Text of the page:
Arkansas Medicaid officials say that a state plan to move Medicaid-eligible low-income citizens into a “private option” that would include subsidized plans in forthcoming health insurance exchanges could add less than 15% to costs, but it could also result in negligible additional expenses when combined with other factors.
A Department of Human Services report, which included legal research, actuarial consulting and input from the Arkansas Insurance Department, was released late Monday (March 18).
It said, “These estimates find that the private option can be fully funded with existing resources at the state level and would add less than 15% to federal health-care costs in Arkansas. In some realistic scenarios, there could be no additional federal costs at all.”
The report noted the following findings:
- The Congressional Budget Office estimate addressed a much more limited – and optional – substitution of private coverage for Medicaid, e.g., self-identifying adults 100-138% of the poverty level only. That CBO report pegged costs of Medicaid expansion at around $6,000 per individual and a private option cost at around $9,000.
- CBO didn’t estimate a market transformation like Arkansas is considering with the private option. Arkansas’ emerging plan would double the size of the state exchange and significantly shrink the market share of Medicaid compared to the private insurance market.
- CBO estimated a national average for Medicaid costs and a national average rate differential between Medicaid and private carriers. In both cases, that estimated differential is significantly larger than the actual differential in Arkansas.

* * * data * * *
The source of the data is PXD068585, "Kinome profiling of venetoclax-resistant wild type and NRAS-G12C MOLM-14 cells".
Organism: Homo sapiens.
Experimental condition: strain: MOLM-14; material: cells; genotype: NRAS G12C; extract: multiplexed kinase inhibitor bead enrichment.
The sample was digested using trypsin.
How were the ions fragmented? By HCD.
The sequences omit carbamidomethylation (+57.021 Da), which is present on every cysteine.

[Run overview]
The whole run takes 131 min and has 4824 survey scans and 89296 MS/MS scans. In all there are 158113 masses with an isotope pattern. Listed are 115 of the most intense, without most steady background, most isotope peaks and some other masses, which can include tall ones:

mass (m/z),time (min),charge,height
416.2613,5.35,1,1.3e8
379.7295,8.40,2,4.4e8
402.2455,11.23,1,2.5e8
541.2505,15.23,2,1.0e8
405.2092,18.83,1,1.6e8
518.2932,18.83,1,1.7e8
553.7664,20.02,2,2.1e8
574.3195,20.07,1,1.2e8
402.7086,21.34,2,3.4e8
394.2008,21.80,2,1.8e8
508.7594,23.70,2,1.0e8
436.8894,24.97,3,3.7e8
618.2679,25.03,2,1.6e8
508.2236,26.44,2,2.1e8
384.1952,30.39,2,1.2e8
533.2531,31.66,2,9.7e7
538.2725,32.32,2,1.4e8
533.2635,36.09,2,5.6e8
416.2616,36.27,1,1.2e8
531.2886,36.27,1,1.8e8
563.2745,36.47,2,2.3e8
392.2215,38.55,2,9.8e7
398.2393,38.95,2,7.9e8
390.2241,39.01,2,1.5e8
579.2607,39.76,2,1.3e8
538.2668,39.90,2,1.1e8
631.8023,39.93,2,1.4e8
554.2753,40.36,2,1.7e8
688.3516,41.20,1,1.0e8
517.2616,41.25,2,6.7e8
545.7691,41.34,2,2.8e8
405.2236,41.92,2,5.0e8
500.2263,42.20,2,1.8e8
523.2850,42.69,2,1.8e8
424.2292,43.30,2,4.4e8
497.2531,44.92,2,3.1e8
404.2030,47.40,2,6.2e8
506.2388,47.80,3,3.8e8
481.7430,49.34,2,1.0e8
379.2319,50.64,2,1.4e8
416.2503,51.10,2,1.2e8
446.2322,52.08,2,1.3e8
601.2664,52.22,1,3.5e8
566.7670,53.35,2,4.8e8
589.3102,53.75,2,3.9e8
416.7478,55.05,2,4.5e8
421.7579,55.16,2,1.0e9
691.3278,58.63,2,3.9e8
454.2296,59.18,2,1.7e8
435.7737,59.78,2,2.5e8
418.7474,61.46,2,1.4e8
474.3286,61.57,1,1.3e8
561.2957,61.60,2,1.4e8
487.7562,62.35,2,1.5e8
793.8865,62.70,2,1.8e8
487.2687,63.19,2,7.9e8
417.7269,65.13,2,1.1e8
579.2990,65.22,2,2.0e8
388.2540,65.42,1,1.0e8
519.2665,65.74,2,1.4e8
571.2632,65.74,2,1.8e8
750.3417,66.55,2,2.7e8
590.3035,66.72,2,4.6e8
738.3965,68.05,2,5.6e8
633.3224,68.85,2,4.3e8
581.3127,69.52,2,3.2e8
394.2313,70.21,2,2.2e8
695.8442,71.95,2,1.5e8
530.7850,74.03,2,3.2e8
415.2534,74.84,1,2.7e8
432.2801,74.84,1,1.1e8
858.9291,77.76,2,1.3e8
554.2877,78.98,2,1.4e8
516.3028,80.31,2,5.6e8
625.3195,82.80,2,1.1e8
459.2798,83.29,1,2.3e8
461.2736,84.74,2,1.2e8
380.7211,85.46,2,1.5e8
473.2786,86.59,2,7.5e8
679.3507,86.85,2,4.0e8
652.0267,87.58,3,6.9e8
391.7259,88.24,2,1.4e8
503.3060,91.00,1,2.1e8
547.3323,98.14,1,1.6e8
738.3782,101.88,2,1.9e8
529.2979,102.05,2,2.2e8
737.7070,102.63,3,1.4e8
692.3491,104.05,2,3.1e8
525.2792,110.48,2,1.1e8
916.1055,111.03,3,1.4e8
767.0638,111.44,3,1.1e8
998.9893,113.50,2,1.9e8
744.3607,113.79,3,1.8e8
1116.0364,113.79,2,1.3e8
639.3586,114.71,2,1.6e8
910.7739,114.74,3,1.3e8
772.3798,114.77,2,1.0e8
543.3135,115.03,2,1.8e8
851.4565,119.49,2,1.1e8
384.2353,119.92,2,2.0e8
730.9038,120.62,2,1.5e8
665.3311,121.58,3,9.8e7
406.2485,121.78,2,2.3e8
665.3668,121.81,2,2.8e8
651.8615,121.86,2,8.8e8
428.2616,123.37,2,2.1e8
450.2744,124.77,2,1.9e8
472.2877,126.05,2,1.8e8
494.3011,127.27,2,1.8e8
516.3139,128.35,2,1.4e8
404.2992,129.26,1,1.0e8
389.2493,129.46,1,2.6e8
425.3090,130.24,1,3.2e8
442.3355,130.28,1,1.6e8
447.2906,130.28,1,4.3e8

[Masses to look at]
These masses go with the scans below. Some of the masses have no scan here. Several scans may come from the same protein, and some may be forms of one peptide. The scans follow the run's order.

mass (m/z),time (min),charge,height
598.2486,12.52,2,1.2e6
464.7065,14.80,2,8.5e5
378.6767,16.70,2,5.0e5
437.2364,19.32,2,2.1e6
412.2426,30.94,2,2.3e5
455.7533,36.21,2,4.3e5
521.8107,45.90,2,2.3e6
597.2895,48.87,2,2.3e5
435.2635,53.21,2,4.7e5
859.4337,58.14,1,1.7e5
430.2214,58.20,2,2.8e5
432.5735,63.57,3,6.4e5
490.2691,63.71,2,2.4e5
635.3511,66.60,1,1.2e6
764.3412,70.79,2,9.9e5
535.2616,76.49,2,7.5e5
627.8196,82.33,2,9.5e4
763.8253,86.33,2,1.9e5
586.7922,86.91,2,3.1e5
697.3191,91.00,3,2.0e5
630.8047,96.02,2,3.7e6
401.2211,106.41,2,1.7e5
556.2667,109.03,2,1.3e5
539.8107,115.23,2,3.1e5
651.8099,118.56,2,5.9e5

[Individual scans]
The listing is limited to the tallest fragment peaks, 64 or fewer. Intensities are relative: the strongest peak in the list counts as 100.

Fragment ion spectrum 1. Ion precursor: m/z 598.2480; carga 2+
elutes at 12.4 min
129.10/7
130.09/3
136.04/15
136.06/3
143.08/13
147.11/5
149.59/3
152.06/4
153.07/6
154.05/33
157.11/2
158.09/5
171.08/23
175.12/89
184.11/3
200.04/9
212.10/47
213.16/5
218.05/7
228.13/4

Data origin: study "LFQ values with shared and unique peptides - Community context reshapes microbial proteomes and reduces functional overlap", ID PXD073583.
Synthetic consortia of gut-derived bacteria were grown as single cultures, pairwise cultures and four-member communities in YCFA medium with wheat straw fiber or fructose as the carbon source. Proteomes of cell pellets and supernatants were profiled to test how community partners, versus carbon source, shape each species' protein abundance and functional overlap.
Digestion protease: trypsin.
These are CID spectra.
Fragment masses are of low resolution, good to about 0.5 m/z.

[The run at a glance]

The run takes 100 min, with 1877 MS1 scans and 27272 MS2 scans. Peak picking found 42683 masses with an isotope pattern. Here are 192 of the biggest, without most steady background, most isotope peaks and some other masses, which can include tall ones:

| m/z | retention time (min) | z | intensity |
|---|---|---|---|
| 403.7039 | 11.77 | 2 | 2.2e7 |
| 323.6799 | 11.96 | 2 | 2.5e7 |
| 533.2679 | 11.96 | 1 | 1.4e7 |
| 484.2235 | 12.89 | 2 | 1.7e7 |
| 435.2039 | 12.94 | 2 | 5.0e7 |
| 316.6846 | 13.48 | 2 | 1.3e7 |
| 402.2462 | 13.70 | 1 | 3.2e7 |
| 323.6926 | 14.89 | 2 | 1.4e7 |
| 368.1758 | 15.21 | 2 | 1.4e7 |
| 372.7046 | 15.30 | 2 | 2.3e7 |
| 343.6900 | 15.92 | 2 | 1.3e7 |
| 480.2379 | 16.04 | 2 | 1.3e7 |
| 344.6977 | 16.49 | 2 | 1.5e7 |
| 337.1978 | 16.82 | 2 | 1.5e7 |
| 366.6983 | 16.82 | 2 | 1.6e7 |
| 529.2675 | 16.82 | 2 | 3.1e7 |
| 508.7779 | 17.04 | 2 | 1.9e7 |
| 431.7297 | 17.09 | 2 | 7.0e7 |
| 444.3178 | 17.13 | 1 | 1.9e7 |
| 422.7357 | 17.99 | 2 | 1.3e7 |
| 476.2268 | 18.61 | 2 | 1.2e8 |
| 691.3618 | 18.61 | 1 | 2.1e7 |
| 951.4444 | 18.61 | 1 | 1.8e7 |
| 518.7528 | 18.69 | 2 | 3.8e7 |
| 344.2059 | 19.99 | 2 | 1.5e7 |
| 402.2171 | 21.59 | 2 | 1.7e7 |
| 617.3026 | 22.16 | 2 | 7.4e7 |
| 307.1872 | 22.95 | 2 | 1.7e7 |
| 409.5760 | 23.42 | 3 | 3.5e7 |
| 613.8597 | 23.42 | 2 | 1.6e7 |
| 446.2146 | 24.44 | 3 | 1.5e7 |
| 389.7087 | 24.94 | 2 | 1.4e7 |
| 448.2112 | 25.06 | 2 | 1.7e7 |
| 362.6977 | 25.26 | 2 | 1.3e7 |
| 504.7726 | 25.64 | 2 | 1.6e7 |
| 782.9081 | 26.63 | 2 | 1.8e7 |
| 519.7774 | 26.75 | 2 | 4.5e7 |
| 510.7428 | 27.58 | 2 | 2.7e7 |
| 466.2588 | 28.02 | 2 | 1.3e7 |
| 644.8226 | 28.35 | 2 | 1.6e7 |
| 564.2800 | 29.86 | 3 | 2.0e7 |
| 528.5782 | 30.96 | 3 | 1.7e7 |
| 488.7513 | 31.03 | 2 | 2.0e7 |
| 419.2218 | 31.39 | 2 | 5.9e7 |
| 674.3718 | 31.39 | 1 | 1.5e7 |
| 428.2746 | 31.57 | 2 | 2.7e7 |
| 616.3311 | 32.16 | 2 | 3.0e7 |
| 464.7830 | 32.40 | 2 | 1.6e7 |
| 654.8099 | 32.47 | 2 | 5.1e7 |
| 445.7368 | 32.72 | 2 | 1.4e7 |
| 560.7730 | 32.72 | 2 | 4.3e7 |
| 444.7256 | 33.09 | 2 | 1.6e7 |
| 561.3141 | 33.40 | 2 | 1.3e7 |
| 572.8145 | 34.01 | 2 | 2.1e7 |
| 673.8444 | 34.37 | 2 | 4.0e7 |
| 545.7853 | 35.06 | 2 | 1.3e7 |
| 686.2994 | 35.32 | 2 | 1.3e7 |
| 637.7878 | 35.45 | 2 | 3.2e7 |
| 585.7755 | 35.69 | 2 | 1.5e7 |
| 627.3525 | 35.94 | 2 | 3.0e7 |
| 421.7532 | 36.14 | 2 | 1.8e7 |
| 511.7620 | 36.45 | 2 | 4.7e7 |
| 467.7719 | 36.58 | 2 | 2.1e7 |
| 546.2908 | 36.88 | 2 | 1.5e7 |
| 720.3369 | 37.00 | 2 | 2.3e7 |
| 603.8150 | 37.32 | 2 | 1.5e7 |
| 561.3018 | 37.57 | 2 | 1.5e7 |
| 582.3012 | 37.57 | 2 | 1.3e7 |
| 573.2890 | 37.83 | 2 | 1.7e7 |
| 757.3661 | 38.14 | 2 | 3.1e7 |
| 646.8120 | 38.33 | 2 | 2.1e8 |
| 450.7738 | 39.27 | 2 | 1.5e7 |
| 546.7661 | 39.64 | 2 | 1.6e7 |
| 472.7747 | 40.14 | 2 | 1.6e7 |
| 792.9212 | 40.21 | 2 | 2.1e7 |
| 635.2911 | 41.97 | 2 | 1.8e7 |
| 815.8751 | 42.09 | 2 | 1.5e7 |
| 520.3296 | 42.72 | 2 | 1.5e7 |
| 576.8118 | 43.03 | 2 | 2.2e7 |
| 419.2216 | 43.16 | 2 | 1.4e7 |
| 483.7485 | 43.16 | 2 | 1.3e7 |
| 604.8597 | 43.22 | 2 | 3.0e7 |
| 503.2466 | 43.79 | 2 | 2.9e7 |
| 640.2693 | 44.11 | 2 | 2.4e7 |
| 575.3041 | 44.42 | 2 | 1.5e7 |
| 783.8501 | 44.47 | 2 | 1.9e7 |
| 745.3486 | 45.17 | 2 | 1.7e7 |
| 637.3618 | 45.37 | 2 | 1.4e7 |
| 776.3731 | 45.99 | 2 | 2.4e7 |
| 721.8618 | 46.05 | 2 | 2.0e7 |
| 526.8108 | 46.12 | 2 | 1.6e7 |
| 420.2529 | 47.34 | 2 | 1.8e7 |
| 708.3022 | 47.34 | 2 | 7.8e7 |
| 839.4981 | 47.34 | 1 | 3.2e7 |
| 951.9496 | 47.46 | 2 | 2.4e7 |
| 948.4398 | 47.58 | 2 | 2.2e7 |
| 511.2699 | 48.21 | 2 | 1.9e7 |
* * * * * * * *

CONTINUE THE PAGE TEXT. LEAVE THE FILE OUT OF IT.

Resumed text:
- DHS does not challenge CBO’s July 2012 estimate of the overall federal impact of the optional Medicaid expansion, only the applicability of that analysis to Arkansas’ new policy option.
FACTORS AFFECTING ESTIMATES
There are a number of factors cited in the DHS notes today that suggest why Arkansas might not see any major difference in costs between a straight Medicaid expansion and the subsidized private option in the health exchanges, which will begin in 2014 under the auspices of the federal health care law.
For starters, the actuarial review found that existing provider rates in Arkansas’ private market and its Medicaid program is less than 25%.
“It is likely that introducing 250,000 low-income adults into the private market through the insurance exchange will increase competition among carriers and generate some price pressure on providers, since they would then be compensated at competitive rates for all clients. This price pressure is estimated to result in a 5% reduction in private reimbursement rates in the exchange,” the report noted.
“The competitive nature of health-plan management within the exchange, the allowable cost sharing and sharper consumer health-care decision making will reduce that differential by an additional 5% or more,” it also stated.
DHS did warn that some small populations – such as medically frail patients who remain on Medicaid – may still result in net increases to Medicaid, not 15%, but as high as 13-14% in those areas.
Still, the crux of the argument for the report’s conclusions – and the optimism it is likely to give to expansion supporters and private option advocates – is that the new population in the exchanges is likely to create “competitive pressure,” which could bring new options into the marketplace.
Also by shifting eligible Medicaid-funded adults into an exchange, there will be an estimated $700 million reduction in tax subsidies in Arkansas related to the program.
“The state-and-federal taxpayer impact may drive the incremental costs of the private option to zero, or could even produce long-term savings, depending on the size of the impact created by competition and health-plan management,” the report concludes.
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